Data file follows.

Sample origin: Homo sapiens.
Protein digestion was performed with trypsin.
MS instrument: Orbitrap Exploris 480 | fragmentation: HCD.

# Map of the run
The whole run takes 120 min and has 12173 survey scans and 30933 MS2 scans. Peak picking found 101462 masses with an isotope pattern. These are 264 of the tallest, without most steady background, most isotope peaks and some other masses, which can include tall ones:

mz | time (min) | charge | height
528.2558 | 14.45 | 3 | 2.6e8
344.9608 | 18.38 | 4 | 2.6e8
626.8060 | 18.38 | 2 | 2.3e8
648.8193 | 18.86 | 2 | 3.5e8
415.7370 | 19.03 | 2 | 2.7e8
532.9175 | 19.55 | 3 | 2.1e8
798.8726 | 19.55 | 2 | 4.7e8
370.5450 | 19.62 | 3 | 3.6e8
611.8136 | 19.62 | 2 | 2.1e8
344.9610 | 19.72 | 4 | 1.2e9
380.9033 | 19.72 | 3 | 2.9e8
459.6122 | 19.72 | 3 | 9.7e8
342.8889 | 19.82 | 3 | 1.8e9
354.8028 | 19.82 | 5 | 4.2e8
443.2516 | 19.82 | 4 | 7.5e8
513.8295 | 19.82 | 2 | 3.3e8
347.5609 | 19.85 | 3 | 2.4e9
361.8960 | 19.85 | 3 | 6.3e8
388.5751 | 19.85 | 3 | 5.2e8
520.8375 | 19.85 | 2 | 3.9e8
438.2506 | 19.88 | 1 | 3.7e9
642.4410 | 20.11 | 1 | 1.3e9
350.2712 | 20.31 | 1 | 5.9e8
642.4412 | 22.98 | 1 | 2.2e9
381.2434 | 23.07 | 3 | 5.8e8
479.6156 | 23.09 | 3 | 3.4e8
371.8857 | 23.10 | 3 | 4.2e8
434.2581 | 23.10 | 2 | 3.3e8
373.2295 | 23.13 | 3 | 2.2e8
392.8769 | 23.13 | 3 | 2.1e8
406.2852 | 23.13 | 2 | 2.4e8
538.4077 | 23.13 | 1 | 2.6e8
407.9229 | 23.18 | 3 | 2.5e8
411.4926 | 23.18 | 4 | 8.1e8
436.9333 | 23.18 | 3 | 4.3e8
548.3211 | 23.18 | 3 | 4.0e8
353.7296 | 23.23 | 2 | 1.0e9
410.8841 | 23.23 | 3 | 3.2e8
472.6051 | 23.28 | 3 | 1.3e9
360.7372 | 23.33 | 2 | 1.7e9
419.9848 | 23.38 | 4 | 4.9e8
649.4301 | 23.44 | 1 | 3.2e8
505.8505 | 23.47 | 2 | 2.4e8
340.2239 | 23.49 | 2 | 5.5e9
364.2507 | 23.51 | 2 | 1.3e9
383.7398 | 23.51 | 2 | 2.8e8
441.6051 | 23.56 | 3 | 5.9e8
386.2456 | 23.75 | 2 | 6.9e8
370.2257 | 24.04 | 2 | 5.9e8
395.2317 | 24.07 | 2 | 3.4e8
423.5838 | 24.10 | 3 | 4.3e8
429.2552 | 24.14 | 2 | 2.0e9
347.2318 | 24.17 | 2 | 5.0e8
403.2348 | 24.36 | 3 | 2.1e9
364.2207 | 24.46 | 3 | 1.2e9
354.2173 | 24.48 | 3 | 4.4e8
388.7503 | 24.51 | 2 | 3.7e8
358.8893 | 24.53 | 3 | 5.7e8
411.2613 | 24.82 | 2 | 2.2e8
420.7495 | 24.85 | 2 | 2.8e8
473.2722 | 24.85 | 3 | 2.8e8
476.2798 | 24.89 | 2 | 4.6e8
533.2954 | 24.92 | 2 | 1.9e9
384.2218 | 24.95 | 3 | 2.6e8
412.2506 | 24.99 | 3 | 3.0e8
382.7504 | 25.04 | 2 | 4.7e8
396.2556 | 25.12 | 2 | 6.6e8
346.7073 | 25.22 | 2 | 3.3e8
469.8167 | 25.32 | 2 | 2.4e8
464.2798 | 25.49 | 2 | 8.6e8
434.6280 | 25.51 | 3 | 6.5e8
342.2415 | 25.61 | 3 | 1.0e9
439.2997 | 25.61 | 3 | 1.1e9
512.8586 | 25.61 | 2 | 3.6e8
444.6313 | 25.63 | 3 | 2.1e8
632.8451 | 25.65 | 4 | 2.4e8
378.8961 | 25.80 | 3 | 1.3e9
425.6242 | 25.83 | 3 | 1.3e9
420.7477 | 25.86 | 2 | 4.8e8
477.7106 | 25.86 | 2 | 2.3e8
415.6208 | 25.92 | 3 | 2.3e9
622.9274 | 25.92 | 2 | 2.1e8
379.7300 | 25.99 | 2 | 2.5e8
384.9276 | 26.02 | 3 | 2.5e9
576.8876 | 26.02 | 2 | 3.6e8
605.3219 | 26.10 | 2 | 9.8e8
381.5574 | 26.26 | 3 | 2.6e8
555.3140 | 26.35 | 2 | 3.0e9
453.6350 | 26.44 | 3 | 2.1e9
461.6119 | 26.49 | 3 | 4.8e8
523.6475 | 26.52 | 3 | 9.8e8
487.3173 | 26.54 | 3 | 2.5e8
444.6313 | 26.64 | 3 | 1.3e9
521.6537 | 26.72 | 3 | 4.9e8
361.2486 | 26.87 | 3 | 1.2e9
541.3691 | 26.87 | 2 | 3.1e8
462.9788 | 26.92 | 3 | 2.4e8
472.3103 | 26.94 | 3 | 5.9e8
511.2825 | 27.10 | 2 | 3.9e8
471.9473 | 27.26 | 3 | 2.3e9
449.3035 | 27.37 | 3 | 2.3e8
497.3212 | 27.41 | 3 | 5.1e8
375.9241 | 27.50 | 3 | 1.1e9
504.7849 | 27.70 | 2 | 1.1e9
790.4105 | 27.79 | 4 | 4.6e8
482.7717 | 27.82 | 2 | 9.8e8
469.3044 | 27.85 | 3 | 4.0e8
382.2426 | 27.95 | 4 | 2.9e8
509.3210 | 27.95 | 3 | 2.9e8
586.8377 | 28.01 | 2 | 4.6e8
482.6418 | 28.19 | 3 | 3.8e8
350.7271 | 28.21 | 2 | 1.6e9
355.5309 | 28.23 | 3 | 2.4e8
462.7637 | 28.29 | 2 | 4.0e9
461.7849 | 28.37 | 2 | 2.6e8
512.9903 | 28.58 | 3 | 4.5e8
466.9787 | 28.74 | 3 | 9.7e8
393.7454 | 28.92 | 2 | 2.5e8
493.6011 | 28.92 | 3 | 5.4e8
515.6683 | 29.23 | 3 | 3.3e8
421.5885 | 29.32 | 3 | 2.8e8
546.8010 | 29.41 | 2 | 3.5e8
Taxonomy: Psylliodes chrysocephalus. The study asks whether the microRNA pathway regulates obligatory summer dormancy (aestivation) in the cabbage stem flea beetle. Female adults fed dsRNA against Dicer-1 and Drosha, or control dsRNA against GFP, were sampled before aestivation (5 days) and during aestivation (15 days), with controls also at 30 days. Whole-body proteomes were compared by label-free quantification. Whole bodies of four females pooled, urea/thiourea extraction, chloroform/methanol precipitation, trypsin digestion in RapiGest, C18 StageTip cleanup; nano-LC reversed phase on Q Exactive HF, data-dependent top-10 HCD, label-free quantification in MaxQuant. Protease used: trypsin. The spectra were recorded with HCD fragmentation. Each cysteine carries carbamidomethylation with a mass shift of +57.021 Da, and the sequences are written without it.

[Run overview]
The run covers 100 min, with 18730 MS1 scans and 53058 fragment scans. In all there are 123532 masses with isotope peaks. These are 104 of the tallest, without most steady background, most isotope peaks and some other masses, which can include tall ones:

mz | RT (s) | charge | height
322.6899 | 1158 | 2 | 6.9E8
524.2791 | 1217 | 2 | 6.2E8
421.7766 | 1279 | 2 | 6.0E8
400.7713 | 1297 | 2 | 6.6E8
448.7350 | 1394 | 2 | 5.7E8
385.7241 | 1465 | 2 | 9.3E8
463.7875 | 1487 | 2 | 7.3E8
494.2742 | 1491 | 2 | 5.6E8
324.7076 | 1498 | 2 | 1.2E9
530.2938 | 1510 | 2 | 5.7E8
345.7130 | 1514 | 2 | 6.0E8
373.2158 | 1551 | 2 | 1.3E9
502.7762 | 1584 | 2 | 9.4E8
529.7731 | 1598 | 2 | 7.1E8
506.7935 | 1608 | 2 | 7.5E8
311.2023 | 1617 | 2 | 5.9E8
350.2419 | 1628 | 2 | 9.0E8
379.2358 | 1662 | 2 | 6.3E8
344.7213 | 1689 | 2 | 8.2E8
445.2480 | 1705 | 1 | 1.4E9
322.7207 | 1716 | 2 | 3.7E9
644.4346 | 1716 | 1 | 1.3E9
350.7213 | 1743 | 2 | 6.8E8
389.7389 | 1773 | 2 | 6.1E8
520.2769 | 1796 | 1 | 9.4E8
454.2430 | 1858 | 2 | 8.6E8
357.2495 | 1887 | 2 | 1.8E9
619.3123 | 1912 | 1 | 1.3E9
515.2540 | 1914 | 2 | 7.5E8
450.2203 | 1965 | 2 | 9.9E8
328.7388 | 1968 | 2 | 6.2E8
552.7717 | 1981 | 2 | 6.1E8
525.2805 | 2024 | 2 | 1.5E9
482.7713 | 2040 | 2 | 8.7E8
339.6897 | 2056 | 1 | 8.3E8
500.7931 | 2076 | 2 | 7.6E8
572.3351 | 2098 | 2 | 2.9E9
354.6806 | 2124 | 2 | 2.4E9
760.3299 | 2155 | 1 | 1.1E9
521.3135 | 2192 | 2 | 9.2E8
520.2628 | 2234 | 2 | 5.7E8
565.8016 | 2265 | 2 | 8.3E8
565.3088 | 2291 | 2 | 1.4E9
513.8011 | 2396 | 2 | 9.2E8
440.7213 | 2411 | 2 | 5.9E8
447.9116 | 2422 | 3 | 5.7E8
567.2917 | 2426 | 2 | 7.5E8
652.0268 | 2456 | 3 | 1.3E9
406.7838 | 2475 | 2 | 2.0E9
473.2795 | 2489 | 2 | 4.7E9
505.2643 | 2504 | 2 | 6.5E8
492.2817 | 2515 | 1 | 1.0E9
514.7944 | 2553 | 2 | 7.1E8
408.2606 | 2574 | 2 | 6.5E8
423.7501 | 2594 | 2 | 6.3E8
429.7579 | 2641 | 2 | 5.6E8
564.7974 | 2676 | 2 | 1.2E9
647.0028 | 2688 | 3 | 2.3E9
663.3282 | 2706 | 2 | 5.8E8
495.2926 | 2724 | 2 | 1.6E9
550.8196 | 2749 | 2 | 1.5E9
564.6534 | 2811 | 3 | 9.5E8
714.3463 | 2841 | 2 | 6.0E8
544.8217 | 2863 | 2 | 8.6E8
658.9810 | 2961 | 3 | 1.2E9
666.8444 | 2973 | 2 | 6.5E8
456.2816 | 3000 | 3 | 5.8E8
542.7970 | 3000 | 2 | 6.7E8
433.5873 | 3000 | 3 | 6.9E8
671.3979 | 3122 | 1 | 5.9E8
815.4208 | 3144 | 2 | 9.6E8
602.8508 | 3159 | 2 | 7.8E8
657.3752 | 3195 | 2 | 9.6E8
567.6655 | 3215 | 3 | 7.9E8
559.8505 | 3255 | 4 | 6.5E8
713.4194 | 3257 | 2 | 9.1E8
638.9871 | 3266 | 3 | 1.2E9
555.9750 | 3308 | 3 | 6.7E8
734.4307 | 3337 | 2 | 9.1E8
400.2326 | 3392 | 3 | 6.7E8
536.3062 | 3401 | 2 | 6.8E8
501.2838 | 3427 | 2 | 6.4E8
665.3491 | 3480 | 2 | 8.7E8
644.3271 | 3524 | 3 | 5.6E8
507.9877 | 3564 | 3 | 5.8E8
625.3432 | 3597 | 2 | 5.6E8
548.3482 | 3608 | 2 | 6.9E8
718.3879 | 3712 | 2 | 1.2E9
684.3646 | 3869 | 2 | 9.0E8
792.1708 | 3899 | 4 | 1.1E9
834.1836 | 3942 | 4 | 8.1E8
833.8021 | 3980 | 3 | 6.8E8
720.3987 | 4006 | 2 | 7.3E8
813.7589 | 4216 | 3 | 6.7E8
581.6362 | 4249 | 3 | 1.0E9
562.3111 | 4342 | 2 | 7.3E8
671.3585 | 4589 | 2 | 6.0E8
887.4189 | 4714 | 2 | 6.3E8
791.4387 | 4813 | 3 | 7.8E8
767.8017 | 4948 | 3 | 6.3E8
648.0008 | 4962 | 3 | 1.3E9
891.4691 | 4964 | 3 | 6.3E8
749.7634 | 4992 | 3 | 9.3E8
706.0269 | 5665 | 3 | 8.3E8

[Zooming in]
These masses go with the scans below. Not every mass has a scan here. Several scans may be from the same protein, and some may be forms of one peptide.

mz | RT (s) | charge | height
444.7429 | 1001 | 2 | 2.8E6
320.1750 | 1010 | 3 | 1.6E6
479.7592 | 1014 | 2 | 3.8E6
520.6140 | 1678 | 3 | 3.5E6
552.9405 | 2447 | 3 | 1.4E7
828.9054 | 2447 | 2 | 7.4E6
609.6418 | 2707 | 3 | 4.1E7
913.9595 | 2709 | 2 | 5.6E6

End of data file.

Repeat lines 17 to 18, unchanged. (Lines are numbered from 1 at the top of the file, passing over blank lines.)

380.9033 | 19.72 | 3 | 2.9e8
459.6122 | 19.72 | 3 | 9.7e8